Although it was not foolproof, the Voluntary Principles would shield ExxonMobil from human rights cases like Doe in the future by helping the corporation to argue to a jury or judge that it had taken all the steps it reasonably could to protect civilians in its areas of operations. This might be self-interested, but the compact had been constructed to appeal to such corporate instincts. The practical effect would be to bring ExxonMobil more closely into line with the corporate responsibility practices of other large multinationals—to socialize Exxon in an era of global norms increasingly influenced by civil society. This was the emerging pattern of the Tillerson era: ExxonMobil’s new regime learned its lessons late, never admitted the corporation had been wrong in the past, but it shuffled nonetheless in new policy directions, seeking a sustainable form of corporate normalcy and legitimacy. All that remained now was to dispose of the potential legal liabilities from the past. Burying the Doe litigation by delay, it seemed to Terry Collingsworth and his colleagues, was a core element of ExxonMobil’s strategy.
Collingsworth had brought on Agnieszka Fryszman as a cocounsel to handle courtroom arguments and litigation strategy for the John and Jane Doe plaintiffs. She was a Brown University and Georgetown Law graduate who specialized in human rights, antitrust, and class-action cases on behalf of small businesses, women, and abuse victims. After September 11, she had provided pro bono representation to families of victims of the attacks as well as detainees at Guantánamo. She was accustomed to well-funded corporate opponents, but she found the ExxonMobil legal team at Willkie Farr, led by Weinstein, to be aggressive beyond the norm. “They wanted to grind us into the dust—it was scorched-earth,” she said later. “They have way more resources and they use them. They file motions to reconsider and they file simultaneously in all possible courts. They know we’re just two people.” The paper blizzard from Willkie Farr veered so far out of control that at one point a magistrate working with Judge Oberdorfer ordered all lawyers in the case to sign an affidavit affirming that they had read Rule 12—the principal guidelines on federal legal procedure, which prohibited the gratuitous use of filings to harass an opponent—before they could file another motion.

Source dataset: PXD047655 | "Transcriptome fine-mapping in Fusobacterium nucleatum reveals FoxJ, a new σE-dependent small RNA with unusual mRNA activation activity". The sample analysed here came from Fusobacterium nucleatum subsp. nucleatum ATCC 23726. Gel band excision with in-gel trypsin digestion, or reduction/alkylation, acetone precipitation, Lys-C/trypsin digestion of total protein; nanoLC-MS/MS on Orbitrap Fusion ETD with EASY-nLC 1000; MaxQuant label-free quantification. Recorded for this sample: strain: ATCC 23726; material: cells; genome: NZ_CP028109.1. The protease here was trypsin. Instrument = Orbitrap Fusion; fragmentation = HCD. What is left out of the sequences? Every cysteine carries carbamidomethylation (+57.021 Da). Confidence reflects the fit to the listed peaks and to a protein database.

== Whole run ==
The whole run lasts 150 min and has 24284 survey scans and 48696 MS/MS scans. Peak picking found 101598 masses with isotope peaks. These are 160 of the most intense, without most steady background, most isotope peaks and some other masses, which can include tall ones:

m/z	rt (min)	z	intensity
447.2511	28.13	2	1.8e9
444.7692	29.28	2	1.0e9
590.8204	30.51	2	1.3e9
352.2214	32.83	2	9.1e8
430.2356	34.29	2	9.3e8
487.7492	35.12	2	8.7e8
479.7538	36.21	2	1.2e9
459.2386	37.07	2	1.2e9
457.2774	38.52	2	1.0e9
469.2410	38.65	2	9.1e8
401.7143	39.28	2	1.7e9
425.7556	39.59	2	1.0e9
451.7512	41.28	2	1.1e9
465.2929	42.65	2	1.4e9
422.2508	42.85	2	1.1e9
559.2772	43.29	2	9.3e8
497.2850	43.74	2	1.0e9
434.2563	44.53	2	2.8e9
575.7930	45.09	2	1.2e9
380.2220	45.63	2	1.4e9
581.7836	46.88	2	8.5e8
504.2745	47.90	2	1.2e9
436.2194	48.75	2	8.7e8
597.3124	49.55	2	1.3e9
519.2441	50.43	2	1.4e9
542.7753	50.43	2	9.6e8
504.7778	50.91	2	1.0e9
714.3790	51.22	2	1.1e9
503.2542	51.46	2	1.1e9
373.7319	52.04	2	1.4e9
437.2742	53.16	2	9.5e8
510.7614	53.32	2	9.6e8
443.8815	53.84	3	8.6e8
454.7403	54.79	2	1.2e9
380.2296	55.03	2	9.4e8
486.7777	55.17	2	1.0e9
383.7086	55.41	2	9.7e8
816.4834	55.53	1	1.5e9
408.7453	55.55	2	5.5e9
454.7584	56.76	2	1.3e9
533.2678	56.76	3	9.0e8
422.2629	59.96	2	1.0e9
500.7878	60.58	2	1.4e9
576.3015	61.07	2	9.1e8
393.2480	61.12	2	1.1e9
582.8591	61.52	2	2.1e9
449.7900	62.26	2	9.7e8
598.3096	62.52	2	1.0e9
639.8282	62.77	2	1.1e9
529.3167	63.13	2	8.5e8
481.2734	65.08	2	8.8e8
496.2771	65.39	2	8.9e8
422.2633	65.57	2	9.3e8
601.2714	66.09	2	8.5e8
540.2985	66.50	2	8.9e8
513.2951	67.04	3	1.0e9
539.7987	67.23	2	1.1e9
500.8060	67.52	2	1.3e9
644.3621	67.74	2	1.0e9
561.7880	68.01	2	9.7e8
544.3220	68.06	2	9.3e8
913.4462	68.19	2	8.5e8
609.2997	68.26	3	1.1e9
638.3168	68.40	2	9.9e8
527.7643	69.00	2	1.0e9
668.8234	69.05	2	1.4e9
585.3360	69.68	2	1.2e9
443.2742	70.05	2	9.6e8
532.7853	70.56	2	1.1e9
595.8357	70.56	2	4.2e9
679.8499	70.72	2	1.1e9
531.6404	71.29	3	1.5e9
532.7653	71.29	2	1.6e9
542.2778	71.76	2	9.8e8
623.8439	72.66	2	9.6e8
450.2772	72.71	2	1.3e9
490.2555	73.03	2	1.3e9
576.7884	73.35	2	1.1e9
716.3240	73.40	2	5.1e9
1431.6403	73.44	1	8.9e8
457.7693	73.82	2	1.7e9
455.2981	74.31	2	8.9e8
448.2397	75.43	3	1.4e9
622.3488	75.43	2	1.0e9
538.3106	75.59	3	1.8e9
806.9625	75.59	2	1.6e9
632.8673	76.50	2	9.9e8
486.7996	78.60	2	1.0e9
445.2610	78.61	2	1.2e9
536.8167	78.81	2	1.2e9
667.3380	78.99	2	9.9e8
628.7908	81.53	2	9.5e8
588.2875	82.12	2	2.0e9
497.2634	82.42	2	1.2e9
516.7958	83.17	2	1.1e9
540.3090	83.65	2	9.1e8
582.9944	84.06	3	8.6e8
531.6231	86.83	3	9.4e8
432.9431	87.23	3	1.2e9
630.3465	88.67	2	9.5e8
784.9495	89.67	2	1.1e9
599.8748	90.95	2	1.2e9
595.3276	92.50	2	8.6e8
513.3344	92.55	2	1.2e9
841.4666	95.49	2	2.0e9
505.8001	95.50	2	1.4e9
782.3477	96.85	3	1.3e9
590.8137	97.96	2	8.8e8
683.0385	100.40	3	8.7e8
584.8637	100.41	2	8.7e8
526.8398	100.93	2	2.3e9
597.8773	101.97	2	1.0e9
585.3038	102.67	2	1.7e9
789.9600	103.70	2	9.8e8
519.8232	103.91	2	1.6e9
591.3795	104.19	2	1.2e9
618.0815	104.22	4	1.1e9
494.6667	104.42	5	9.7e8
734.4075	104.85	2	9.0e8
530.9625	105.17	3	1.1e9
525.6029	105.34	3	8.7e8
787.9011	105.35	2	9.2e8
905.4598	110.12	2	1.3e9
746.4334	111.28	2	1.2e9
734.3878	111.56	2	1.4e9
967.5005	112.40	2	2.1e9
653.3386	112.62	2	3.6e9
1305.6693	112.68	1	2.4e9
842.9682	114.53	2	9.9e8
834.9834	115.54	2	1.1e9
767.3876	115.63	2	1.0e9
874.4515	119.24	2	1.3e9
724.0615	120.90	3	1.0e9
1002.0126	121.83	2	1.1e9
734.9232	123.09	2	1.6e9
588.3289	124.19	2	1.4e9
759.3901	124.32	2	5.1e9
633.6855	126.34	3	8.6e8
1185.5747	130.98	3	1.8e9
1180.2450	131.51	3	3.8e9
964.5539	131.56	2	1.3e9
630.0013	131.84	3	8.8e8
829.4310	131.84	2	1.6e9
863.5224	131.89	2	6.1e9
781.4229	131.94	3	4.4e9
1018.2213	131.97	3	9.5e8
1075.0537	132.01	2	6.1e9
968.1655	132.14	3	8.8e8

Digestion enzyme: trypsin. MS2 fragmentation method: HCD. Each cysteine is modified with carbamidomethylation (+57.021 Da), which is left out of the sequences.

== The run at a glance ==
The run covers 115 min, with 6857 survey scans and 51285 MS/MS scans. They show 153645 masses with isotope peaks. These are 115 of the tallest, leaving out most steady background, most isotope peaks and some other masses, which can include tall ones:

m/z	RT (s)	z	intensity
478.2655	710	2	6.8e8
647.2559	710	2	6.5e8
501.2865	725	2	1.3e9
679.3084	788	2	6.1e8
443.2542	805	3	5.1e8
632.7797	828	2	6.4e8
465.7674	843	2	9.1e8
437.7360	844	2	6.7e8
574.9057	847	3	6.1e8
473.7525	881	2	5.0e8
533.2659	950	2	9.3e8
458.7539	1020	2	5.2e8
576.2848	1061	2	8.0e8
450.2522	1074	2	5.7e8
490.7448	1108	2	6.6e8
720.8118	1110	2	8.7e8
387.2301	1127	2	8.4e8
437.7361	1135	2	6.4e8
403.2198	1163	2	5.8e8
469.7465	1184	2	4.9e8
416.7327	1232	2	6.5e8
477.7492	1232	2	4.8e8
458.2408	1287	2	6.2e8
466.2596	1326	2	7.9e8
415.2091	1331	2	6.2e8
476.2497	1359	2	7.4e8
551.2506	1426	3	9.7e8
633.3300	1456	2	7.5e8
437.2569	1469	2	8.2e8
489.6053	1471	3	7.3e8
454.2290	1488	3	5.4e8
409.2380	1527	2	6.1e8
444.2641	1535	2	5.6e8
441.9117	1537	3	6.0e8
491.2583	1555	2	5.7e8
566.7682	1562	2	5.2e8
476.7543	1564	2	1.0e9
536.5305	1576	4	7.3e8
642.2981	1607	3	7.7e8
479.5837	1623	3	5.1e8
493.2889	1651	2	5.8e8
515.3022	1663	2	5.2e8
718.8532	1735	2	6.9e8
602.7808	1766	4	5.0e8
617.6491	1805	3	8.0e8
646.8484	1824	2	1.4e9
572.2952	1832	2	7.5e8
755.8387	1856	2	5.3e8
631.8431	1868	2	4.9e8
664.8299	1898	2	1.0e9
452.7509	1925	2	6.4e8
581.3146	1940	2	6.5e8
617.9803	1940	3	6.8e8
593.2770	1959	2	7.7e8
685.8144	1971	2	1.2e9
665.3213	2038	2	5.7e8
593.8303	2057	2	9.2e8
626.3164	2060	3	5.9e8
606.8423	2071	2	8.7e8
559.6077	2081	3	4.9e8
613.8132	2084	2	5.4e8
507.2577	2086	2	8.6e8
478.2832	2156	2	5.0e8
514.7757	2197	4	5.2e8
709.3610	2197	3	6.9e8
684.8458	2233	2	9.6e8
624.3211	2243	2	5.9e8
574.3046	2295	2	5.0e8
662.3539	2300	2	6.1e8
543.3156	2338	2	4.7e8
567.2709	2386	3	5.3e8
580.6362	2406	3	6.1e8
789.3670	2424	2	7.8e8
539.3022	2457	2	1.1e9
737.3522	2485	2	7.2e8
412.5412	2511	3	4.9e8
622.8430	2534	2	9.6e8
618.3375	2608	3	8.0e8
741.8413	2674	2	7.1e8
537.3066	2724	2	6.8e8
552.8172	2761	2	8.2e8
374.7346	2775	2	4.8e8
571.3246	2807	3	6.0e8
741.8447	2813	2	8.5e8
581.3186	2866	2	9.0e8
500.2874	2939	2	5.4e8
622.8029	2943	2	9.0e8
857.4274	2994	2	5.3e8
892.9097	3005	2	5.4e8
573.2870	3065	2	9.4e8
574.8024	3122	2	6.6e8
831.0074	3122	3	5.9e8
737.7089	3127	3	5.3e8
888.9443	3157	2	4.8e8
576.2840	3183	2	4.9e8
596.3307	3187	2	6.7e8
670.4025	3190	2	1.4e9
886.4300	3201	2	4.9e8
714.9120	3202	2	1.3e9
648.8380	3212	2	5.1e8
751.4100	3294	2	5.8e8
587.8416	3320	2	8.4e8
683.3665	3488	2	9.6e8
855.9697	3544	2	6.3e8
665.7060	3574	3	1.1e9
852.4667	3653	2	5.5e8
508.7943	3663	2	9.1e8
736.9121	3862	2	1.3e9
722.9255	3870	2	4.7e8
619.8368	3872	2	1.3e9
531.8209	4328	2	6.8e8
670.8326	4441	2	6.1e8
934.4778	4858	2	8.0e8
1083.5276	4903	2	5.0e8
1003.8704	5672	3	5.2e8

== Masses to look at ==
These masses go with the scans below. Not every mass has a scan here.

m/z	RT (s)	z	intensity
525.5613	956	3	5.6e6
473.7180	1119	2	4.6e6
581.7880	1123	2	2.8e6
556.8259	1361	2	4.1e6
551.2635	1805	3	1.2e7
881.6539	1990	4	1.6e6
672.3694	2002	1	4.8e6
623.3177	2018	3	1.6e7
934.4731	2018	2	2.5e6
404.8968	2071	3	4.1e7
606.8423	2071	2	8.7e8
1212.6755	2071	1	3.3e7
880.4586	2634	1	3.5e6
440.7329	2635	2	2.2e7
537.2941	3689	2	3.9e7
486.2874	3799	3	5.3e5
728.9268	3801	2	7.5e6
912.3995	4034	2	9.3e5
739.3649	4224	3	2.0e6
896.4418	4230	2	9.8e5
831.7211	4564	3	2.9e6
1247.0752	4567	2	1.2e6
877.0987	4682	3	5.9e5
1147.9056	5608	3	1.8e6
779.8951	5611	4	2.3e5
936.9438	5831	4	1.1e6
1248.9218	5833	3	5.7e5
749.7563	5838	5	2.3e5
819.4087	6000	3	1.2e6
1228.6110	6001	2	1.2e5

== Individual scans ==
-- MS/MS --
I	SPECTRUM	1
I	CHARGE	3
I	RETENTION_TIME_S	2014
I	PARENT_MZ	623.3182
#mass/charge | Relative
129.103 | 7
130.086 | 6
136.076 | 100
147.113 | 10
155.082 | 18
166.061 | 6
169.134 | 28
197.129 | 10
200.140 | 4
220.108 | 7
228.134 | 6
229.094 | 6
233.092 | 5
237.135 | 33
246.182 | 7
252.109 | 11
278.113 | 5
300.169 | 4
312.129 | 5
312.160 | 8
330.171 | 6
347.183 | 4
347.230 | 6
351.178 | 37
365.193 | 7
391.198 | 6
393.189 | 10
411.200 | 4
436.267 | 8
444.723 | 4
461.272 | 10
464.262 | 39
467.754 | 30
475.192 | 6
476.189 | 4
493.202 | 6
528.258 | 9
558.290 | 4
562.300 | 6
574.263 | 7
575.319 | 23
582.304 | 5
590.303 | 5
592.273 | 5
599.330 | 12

Because of ExxonMobil’s appeals, the Doe case wound its way toward the United States Supreme Court. ExxonMobil retained the prominent Supreme Court advocate Walter Dellinger and the well-known white-collar defense lawyer Theodore V. Wells Jr. to represent the oil corporation. The Supreme Court asked the Bush administration for an opinion about whether it should take on the appeal. The issue fell to the administration’s solicitor general, Paul Clement. His office invited the two sets of lawyers to separate informal meetings at the Justice Department.
Collingsworth had by now moved into a new private firm. One of his partners, Bill Scherer, was a Florida Republican who had helped President Bush during the 2000 vote recount. Scherer believed in the human rights agenda behind the Aceh case and sought out a meeting at the White House to put in a word for his partner’s cause. He met in Washington with one of Karl Rove’s successors on the political side of the West Wing. His White House interlocutor heard him out and then told him, straightforwardly, “That’s up to Dick Cheney.”
In a reception area at the solicitor general’s office at the Justice Department, on Pennsylvania Avenue, Agnieszka Fryszman and her team waited for their session with Clement. The intimidating figures of Dellinger and Wells emerged—they had gone first and had just completed their presentations on ExxonMobil’s behalf. “They are grinning, laughing,” one of the participants recalled. “They think their meeting has gone really well. They’re high-fiving each other, popping champagne bottles—not literally, but you can tell they’re going out to celebrate.”
Fryszman’s team found their meeting to be a tough grind. They were interrogated about their anonymous clients, particularly about whether there was really enough evidence to withstand scrutiny if the case went forward. The human rights lawyers were impressed by the quality of the government interrogators, but they had no confidence about how the decision would come out. They went out afterward and knocked back shots, trying to keep their spirits up.
They soon had reason to be joyous: Clement decided against ExxonMobil and told the Supreme Court that there was not enough at stake in American foreign policy to justify extraordinary action by the high court. Time had changed the Bush administration’s thinking about the balance of American interests in Indonesia: During the long delays in the case, not only had the Aceh war been settled, but Indonesia had evolved toward stable democratic politics and was enjoying rapid economic growth. The country could now afford scrutiny of its past human rights problems; such a trial might even strengthen its democracy.
Judge Oberdorfer suffered a stroke shortly after Clement’s decision. He prepared to retire. As he recovered from his illness, he composed an opinion ordering the Doe case to trial, one of the last written decisions of his career. He came out on the side of the Does. “Plaintiffs have provided sufficient evidence, at this stage, for their allegations of serious abuse,” the judge concluded.
ExxonMobil appealed again. Its lawyers had outlasted Oberdorfer. A new judge might see the issues differently. In Aceh, among the original eleven Does, two more of the plaintiffs died as the appeals went on, leaving widows and estates to pursue their claims.